1 Southern News, October 23, 1861; Newmark gives an account of the same case.
Newmark, Sixty Years in Southern California, 309.
2 Southern News, October 23, 1861; Newmark, SixtyYears in Southern California, 305.
3 Southern News, October 23, 1861.
4 Das and Kleinman, Remaking a World, 4.
5 In spite of its other shortcomings, California’s constitution repeated the precise
wording found in the U.S. Constitution. ConstitutionoftheStateofCalifornia, 1849.
6 U.S. Constitution.
7 The San Francisco Alta California gives the date as February 8 and identified the
posse as being from San Buenaventura. San Buenaventura is the name of the
Mission church in Ventura, and Ventura is located between Santa Barbara and
Los Angeles. Though the account gives no first name, the case matches in every
detail. San Francisco Alta California (daily), February 15, 1857; Los Angeles Star, Feb-
ruary 14, 1857; Boessenecker, Gold Dust and Gunsmoke, 128.
8 Los Angeles Star, February 14, 1857.
9 Boessenecker, Lawman, 104; Boessenecker, Gold Dust and Gunsmoke, 68–69.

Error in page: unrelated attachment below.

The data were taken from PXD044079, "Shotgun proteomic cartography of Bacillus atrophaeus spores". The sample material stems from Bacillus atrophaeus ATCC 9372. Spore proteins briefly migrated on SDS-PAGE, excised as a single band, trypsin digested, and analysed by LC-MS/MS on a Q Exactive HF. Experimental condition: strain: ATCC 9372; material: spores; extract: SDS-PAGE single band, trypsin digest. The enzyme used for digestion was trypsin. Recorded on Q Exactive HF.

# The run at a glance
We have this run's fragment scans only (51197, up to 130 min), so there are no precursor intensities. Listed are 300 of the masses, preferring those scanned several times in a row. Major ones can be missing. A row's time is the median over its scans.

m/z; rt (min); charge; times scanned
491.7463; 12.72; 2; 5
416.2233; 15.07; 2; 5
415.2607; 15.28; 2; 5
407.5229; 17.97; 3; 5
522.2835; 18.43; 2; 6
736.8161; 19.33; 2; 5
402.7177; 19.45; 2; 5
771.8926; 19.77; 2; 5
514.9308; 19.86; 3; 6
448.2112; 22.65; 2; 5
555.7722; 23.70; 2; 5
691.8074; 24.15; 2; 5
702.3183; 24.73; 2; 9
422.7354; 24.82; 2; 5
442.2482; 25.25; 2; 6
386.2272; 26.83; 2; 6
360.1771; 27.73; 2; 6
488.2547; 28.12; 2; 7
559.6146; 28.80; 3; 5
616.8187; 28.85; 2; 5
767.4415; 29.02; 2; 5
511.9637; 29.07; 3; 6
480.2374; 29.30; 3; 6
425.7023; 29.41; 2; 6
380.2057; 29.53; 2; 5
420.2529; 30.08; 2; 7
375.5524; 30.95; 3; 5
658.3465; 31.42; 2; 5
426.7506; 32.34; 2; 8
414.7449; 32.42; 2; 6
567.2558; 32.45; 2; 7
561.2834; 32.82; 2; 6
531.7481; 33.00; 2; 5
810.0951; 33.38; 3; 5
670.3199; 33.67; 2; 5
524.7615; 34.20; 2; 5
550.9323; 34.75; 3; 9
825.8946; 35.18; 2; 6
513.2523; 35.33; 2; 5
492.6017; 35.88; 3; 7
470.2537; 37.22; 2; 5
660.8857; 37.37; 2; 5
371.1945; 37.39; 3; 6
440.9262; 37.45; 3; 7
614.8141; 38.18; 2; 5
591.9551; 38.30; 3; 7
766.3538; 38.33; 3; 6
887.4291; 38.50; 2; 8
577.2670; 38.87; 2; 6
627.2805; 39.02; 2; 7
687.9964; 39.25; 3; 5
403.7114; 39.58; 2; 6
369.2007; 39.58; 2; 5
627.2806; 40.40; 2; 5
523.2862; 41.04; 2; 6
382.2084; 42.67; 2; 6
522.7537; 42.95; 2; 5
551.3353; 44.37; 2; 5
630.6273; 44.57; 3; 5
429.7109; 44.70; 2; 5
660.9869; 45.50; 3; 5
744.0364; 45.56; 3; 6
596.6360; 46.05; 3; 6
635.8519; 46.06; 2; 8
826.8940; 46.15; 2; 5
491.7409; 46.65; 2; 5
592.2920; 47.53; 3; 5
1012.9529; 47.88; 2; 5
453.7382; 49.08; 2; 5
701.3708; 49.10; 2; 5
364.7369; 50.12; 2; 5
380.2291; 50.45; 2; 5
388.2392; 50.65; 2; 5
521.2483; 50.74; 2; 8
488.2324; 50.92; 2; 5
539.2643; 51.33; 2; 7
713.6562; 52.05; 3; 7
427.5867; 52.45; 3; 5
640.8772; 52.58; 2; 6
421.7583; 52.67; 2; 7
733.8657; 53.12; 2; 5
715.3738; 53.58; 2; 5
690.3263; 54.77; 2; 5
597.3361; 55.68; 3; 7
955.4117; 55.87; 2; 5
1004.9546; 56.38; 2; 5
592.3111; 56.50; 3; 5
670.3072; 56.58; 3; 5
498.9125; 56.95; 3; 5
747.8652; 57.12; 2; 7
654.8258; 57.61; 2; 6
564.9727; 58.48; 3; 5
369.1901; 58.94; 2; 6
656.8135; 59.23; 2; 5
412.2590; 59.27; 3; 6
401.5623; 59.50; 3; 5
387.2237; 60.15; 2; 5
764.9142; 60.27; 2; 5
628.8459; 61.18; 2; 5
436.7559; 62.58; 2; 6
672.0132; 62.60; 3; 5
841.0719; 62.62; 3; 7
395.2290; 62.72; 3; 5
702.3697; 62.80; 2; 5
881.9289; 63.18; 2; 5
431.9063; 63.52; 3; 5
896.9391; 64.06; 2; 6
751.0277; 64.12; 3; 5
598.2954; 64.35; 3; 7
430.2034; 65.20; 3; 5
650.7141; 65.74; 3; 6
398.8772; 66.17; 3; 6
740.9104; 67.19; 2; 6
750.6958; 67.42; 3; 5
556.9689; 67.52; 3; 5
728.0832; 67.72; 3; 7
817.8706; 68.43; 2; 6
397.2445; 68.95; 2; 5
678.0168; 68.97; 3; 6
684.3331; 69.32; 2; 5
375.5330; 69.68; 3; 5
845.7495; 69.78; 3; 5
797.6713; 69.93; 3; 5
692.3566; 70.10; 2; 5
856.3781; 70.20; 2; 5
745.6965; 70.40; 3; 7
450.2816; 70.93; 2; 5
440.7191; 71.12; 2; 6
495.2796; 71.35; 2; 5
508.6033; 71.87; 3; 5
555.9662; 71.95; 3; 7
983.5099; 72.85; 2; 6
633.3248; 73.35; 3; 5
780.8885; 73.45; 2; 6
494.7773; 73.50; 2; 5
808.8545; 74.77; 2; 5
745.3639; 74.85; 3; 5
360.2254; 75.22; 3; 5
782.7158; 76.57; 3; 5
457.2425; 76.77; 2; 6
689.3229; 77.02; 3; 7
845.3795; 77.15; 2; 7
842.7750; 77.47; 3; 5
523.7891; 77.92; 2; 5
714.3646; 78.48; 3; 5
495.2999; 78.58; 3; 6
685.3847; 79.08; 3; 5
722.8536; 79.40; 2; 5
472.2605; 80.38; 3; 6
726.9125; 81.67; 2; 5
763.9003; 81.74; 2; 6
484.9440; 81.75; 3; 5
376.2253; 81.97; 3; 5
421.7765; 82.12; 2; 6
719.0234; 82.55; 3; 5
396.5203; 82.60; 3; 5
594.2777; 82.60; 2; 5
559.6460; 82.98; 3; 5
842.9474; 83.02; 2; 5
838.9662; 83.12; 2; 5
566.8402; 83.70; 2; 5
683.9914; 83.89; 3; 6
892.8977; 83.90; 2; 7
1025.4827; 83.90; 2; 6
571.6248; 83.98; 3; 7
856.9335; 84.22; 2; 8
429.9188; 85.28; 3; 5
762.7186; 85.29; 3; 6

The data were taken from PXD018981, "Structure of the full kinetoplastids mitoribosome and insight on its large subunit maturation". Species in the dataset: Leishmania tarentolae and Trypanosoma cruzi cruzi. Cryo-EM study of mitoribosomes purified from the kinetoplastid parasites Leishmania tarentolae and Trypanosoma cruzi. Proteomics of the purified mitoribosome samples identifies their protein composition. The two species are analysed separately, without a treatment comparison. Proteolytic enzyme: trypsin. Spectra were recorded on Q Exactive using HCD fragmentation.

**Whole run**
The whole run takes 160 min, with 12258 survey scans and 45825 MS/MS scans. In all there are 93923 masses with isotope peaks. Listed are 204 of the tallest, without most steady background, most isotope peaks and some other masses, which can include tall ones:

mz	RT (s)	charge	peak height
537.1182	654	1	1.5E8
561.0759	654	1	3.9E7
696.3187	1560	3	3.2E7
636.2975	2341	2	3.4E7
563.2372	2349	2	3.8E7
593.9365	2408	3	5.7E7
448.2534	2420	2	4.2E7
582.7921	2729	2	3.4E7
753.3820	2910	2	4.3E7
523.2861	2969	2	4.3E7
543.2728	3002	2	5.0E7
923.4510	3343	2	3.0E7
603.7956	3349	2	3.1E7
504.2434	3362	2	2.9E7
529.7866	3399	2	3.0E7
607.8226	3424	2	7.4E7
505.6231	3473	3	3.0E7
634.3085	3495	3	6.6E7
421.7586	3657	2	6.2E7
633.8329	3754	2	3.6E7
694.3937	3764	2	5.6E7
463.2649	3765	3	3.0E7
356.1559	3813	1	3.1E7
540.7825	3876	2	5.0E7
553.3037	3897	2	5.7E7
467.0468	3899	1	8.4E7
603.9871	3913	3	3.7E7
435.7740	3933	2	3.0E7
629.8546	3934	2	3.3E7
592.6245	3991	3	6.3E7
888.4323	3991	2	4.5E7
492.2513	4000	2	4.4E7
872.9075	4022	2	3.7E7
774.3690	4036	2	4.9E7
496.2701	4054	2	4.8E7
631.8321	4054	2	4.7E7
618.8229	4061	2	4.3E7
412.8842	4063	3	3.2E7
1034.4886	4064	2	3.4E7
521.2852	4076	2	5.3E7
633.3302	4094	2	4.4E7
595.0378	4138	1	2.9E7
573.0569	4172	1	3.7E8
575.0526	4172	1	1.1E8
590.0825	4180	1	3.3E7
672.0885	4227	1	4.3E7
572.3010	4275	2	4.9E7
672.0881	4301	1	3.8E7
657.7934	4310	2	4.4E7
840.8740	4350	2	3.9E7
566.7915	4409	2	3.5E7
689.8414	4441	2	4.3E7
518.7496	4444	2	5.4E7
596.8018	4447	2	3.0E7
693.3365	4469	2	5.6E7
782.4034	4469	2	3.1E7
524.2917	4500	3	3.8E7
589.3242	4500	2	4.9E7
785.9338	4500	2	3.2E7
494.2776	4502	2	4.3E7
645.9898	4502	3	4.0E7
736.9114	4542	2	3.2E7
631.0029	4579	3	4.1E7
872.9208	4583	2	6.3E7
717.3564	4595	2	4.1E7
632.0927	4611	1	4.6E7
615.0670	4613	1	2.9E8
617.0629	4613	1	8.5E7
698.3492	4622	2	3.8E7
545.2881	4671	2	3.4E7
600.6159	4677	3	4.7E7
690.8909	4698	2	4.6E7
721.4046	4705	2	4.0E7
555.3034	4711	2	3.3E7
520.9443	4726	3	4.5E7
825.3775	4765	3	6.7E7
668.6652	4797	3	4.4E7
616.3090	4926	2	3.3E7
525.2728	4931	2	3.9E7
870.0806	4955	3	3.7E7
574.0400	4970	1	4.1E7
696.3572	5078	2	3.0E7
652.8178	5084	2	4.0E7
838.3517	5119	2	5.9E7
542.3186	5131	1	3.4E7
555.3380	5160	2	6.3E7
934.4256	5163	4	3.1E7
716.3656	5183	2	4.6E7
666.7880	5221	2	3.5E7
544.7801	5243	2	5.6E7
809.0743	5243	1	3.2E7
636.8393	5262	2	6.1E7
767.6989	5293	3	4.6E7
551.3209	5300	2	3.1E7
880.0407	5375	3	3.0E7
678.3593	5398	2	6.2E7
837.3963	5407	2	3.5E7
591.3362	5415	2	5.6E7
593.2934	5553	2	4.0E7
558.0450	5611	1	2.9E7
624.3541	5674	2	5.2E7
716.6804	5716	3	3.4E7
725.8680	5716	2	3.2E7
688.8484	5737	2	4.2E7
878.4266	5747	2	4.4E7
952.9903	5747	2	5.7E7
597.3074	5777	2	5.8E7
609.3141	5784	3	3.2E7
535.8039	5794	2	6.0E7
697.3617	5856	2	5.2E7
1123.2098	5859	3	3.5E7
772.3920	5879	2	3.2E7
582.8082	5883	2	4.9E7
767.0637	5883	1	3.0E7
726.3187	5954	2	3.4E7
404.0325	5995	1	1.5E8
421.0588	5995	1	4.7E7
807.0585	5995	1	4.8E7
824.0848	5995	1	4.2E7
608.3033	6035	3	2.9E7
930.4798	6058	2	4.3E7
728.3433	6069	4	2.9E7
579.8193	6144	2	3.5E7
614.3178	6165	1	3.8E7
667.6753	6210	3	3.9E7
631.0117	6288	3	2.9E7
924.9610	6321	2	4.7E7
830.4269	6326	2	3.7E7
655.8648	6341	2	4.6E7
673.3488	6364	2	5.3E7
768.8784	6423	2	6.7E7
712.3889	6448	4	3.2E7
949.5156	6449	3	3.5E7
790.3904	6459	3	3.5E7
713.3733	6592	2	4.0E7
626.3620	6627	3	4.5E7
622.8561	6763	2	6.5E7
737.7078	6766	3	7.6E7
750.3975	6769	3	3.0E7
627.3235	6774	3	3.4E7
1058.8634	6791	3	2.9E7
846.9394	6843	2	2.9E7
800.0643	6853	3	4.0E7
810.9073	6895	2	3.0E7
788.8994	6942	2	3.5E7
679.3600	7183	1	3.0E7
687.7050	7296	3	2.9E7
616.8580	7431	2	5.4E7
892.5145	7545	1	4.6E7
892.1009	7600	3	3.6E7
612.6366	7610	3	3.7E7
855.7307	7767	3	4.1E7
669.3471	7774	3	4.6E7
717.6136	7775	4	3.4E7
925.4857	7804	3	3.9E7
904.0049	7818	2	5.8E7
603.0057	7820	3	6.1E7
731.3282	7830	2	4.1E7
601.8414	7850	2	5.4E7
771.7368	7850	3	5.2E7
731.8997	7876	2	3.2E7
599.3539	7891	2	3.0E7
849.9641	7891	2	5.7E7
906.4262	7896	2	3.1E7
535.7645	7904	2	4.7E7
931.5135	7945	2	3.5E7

10 His name was Nemesio Berreyesa. Bancroft refers to him as ‘‘Derassio Berreyessa’’
but cites the same exact date. Bancroft, Popular Tribunals, 1:476.
11 Nemesio is identified as ‘‘Derrasio Berreyesa’’ in the San Francisco Alta California
and the lynching is dated as having occurred on July 21, 1854. The Alta Califor-
nia report confuses two of the brothers, as the posse may have, and based on
reputation, another one of the brothers by the name of Demaso may have been
an even more likely match. He lived until 1861, when he was killed escaping
San Quentin prison. The initial ‘‘Derrasio’’ account matches every detail as the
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